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I was listening to Jason Van Orden’s podcast today and he talked about a lot of flap going around that podcasting is kinda dying and people are losing interest because the buzz has kinda faded away. He had a lot of good points though and he think what he was saying is a little bit more of an accurate representation of what’s going on, check is podcast out for the full scope, but basically he was saying that number one, more people are aware of what a podcast is now, so it’s not so much a ‘new thing’. Because it’s not so flashy now, some people are saying that it’s dying, but in reality what’s going on is that it’s being embraced as a standard tool. I think a lot of big media has jumped on the band wagon, lots of big companies use it for advertising and for promotion, and of course tons of Indy podcasters are out there, so it’s not the new thing, but that doesn’t mean it’s the ‘going out’ thing either. Jason mentioned that the Podcast and New Media Expo has officially changed its name, pretty much dropping the word ‘Podcast’ but like he says, what does that really matter? He devotes a good part of the show to talking about this and again, he makes some pretty good points, so check it out. I also like something he said about telling someone how to listen to your podcast. Why try to explain what a podcast is? Why try to tell them about RSS? Don’t, just say, ‘Do you use iTunes?, great, just do a search for, you know whatever your show is called.’ You don’t even have to call it a podcast anymore, call it Internet radio, call it a show, call it whatever makes it easy for people to understand. It’s not new anymore, but it’s not even close to dying out and people are always gonna need help with how to do it, and how to do it right.
Now, I tell people, anybody can podcast, and they can. By that though, I mean that anybody can learn about the equipment, they can decide to get cheap equipment and sound cheap, they can go all out and sound great, they can learn the tech side of it and be physically capable of podcasting, BUT, and this is a big but, producing a quality show has a lot more involved than just the knowledge of how to podcast. You’ve got to be entertaining, you’ve got to have personality, you’ve got to be creative. I think there’s always going to be a niche for people that can do that. For that reason, I think you’ll always have amatuers that are doing it for fun, and you’ll have pros that are doing it for money. You’ll have people try it for awhile and not get far with it because they just don’t have a great show, and you’ll have companies trying to make it work inhouse. I think that because podcasting is so simple, at its physical level, meaning you can spend a little bit of money and get a litte bit of training, and boom, you’re in business, but because of that, people try it and it doesn’t work for them because they don’t have the other key ingredients. Even on nationally syndicated TV, you can’t just have a studio, a camera man, and a producer. What’s on the show, the host, all that, has a big factor in whether it all works out. So, not to discourage anybody out there, but if you’re looking to start a podcast for fun, hey, great, check out our tutorials and post questions, I’m happy to help. But if you’re big business, think about having the podcast produced for you. Anyhow, that is my take on it, I wanna mention just one more thing I read today.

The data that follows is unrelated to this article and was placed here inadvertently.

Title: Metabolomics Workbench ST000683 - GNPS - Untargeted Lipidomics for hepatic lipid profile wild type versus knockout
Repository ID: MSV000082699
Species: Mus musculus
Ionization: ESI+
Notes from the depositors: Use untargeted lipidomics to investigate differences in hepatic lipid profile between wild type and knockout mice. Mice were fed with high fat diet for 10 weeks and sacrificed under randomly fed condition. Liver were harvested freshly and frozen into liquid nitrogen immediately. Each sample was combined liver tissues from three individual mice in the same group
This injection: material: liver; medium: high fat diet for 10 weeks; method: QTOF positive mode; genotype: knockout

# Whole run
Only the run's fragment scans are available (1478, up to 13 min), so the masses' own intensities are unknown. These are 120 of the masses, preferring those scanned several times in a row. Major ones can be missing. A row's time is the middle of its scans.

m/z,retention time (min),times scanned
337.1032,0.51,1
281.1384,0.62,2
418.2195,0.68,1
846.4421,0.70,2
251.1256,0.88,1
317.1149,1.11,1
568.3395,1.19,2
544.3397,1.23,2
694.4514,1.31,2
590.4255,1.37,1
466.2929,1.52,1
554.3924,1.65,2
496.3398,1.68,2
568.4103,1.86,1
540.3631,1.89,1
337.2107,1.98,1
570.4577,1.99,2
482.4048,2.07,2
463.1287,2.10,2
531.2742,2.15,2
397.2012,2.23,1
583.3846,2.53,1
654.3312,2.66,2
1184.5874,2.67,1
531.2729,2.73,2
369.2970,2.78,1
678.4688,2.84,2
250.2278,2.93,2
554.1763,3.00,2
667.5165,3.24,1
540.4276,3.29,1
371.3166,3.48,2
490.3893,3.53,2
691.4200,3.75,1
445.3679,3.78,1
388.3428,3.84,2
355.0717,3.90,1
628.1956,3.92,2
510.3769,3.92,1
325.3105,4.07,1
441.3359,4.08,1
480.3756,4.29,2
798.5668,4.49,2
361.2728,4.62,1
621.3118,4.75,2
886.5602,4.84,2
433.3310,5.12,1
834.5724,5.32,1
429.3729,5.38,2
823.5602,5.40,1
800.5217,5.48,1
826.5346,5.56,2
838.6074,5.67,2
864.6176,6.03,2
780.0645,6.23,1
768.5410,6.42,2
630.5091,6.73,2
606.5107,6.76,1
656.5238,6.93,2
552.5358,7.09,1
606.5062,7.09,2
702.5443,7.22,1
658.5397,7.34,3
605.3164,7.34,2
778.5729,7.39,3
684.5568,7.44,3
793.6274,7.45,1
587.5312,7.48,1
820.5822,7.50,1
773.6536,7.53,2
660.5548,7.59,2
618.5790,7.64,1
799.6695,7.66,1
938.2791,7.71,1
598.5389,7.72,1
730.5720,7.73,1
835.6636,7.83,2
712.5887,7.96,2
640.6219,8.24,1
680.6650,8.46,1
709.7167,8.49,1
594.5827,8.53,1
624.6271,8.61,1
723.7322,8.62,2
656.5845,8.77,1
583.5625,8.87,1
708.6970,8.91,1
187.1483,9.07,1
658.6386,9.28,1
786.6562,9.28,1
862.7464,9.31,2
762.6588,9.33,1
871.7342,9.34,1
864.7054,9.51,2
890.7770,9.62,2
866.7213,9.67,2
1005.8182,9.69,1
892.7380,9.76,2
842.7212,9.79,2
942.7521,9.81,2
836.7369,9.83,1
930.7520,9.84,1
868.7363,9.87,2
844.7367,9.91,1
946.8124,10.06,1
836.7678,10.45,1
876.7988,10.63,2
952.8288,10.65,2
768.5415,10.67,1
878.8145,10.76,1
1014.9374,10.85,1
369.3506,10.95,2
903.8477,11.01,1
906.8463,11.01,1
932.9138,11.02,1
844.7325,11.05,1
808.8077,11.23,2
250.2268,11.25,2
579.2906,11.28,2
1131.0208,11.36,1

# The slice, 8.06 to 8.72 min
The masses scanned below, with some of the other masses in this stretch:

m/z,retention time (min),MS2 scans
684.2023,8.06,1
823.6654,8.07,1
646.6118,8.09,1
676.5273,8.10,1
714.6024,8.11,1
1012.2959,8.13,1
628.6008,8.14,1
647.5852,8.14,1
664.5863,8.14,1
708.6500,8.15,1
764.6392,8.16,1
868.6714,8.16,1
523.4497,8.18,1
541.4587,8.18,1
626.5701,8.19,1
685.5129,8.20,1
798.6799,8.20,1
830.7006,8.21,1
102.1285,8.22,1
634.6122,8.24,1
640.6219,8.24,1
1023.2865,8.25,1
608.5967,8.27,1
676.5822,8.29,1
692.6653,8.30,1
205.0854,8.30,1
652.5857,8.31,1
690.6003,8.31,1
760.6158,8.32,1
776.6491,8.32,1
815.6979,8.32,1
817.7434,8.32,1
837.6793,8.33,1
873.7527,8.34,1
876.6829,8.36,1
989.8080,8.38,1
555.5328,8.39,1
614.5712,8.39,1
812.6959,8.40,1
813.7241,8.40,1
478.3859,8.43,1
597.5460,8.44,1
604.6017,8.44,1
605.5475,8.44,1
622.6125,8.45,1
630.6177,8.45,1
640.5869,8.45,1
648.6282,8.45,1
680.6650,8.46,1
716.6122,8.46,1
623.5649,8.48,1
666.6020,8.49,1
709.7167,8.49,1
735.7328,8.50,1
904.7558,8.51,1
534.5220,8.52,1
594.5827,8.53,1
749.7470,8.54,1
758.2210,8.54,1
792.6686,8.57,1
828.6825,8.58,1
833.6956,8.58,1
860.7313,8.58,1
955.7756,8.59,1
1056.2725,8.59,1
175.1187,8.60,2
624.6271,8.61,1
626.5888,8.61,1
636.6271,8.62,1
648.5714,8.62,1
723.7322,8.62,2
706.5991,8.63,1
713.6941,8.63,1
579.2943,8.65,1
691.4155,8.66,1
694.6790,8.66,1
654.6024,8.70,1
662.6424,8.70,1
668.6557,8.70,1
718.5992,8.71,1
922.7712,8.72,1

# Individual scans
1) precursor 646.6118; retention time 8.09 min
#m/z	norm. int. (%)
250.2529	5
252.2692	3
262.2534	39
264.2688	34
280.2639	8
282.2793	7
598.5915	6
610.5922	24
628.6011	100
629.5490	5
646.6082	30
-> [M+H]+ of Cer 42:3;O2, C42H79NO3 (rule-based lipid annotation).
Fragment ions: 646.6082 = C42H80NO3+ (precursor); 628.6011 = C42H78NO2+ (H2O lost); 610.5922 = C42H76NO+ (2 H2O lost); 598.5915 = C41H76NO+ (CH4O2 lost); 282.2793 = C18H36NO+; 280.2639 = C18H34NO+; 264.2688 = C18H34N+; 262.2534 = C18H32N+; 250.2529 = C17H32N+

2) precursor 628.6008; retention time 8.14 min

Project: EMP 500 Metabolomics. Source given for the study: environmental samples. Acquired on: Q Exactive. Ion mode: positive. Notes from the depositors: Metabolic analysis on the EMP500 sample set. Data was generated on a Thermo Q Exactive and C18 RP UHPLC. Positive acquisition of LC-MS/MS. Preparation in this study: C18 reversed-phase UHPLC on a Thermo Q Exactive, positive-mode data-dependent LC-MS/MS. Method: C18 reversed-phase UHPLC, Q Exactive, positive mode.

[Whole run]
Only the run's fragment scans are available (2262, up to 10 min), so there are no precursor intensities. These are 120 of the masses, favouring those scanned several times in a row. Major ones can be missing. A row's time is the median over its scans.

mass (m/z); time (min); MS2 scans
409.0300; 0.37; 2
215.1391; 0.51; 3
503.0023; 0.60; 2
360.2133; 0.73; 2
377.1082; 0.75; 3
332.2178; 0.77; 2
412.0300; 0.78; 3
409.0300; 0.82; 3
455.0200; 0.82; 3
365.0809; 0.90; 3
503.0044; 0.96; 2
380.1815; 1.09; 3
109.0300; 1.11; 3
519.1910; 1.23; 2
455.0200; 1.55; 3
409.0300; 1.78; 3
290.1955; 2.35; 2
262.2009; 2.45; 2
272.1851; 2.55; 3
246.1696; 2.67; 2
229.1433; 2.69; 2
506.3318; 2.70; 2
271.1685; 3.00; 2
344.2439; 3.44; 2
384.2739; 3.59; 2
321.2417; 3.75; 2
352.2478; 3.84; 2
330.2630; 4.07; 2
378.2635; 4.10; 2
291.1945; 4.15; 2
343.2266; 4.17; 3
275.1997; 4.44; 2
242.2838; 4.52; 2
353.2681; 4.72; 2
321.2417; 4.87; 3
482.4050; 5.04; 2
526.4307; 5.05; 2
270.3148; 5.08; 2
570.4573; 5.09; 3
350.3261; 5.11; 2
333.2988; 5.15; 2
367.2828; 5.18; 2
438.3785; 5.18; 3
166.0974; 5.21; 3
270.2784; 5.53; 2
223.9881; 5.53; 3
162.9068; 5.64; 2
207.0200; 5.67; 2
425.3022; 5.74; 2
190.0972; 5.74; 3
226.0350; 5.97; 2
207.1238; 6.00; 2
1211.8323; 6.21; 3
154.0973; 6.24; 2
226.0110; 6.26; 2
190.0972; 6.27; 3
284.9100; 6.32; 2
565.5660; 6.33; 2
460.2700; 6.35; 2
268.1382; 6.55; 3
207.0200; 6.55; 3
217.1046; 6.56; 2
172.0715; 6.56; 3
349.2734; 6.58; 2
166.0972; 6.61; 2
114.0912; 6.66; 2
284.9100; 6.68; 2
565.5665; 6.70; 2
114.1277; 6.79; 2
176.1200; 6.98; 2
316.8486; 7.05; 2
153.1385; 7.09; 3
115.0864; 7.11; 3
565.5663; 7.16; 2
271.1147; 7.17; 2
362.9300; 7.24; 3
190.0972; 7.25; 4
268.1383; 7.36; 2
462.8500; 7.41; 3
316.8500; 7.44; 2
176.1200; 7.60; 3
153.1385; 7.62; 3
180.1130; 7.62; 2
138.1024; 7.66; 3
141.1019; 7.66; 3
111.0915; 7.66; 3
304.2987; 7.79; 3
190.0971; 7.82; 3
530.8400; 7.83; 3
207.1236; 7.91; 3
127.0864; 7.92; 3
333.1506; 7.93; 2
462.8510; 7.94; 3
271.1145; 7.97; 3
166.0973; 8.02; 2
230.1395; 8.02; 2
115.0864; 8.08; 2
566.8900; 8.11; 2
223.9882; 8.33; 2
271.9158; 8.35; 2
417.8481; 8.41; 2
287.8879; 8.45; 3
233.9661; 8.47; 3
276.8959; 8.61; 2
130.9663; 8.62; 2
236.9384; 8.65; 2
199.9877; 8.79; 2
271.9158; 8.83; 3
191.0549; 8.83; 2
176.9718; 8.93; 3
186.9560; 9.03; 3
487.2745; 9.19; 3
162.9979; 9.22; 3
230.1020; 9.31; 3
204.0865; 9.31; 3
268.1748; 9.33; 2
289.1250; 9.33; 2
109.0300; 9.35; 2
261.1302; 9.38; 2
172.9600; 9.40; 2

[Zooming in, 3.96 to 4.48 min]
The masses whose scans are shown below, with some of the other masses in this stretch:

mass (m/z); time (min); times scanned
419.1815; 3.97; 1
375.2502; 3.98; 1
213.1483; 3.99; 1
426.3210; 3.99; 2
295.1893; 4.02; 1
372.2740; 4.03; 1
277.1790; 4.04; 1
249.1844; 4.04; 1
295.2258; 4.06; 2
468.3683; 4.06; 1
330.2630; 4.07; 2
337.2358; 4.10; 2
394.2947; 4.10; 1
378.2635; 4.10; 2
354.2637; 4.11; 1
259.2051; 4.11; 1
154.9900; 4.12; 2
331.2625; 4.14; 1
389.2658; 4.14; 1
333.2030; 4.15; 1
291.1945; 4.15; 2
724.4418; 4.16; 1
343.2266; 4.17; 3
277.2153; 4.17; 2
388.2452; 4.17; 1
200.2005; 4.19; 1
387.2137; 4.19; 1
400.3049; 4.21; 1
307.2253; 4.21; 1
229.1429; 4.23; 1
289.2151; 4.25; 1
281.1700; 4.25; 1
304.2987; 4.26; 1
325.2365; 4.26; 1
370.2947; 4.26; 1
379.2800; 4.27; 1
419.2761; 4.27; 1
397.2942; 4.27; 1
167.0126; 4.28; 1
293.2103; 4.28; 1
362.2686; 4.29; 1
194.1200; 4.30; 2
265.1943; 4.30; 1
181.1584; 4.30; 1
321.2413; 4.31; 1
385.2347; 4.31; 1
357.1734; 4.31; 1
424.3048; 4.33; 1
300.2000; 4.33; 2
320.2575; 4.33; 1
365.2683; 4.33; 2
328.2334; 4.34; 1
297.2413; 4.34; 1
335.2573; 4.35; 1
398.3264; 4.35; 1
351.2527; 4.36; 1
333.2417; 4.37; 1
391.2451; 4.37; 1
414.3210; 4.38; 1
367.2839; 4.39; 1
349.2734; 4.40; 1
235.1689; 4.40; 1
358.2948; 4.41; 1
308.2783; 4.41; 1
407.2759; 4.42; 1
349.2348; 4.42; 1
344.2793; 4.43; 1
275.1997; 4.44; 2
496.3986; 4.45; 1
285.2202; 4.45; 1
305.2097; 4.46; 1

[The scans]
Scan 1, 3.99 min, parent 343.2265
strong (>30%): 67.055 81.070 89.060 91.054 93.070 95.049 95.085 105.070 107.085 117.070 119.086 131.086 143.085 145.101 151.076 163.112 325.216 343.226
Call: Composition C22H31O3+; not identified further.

Here’s an interesting use of podcasting by what is typically a low-tech organization, not this one particularly, but for the most part small towns and villages are pretty low tech. But the Village of Riverside, Illinois is putting there board meetings online via podcast, and I just thought that was kinda interesting. They spent $1,250, I am assuming on equipment, and now they’re basically podcasting their meetings. Pretty neat, I’ve got a link to the whole article on my blog if you’d like to check it out. That’s it for this week, thanks for joining us. I’m Ken Walker, you’ve been listening to the Podcasting Blog. Have a great weekend.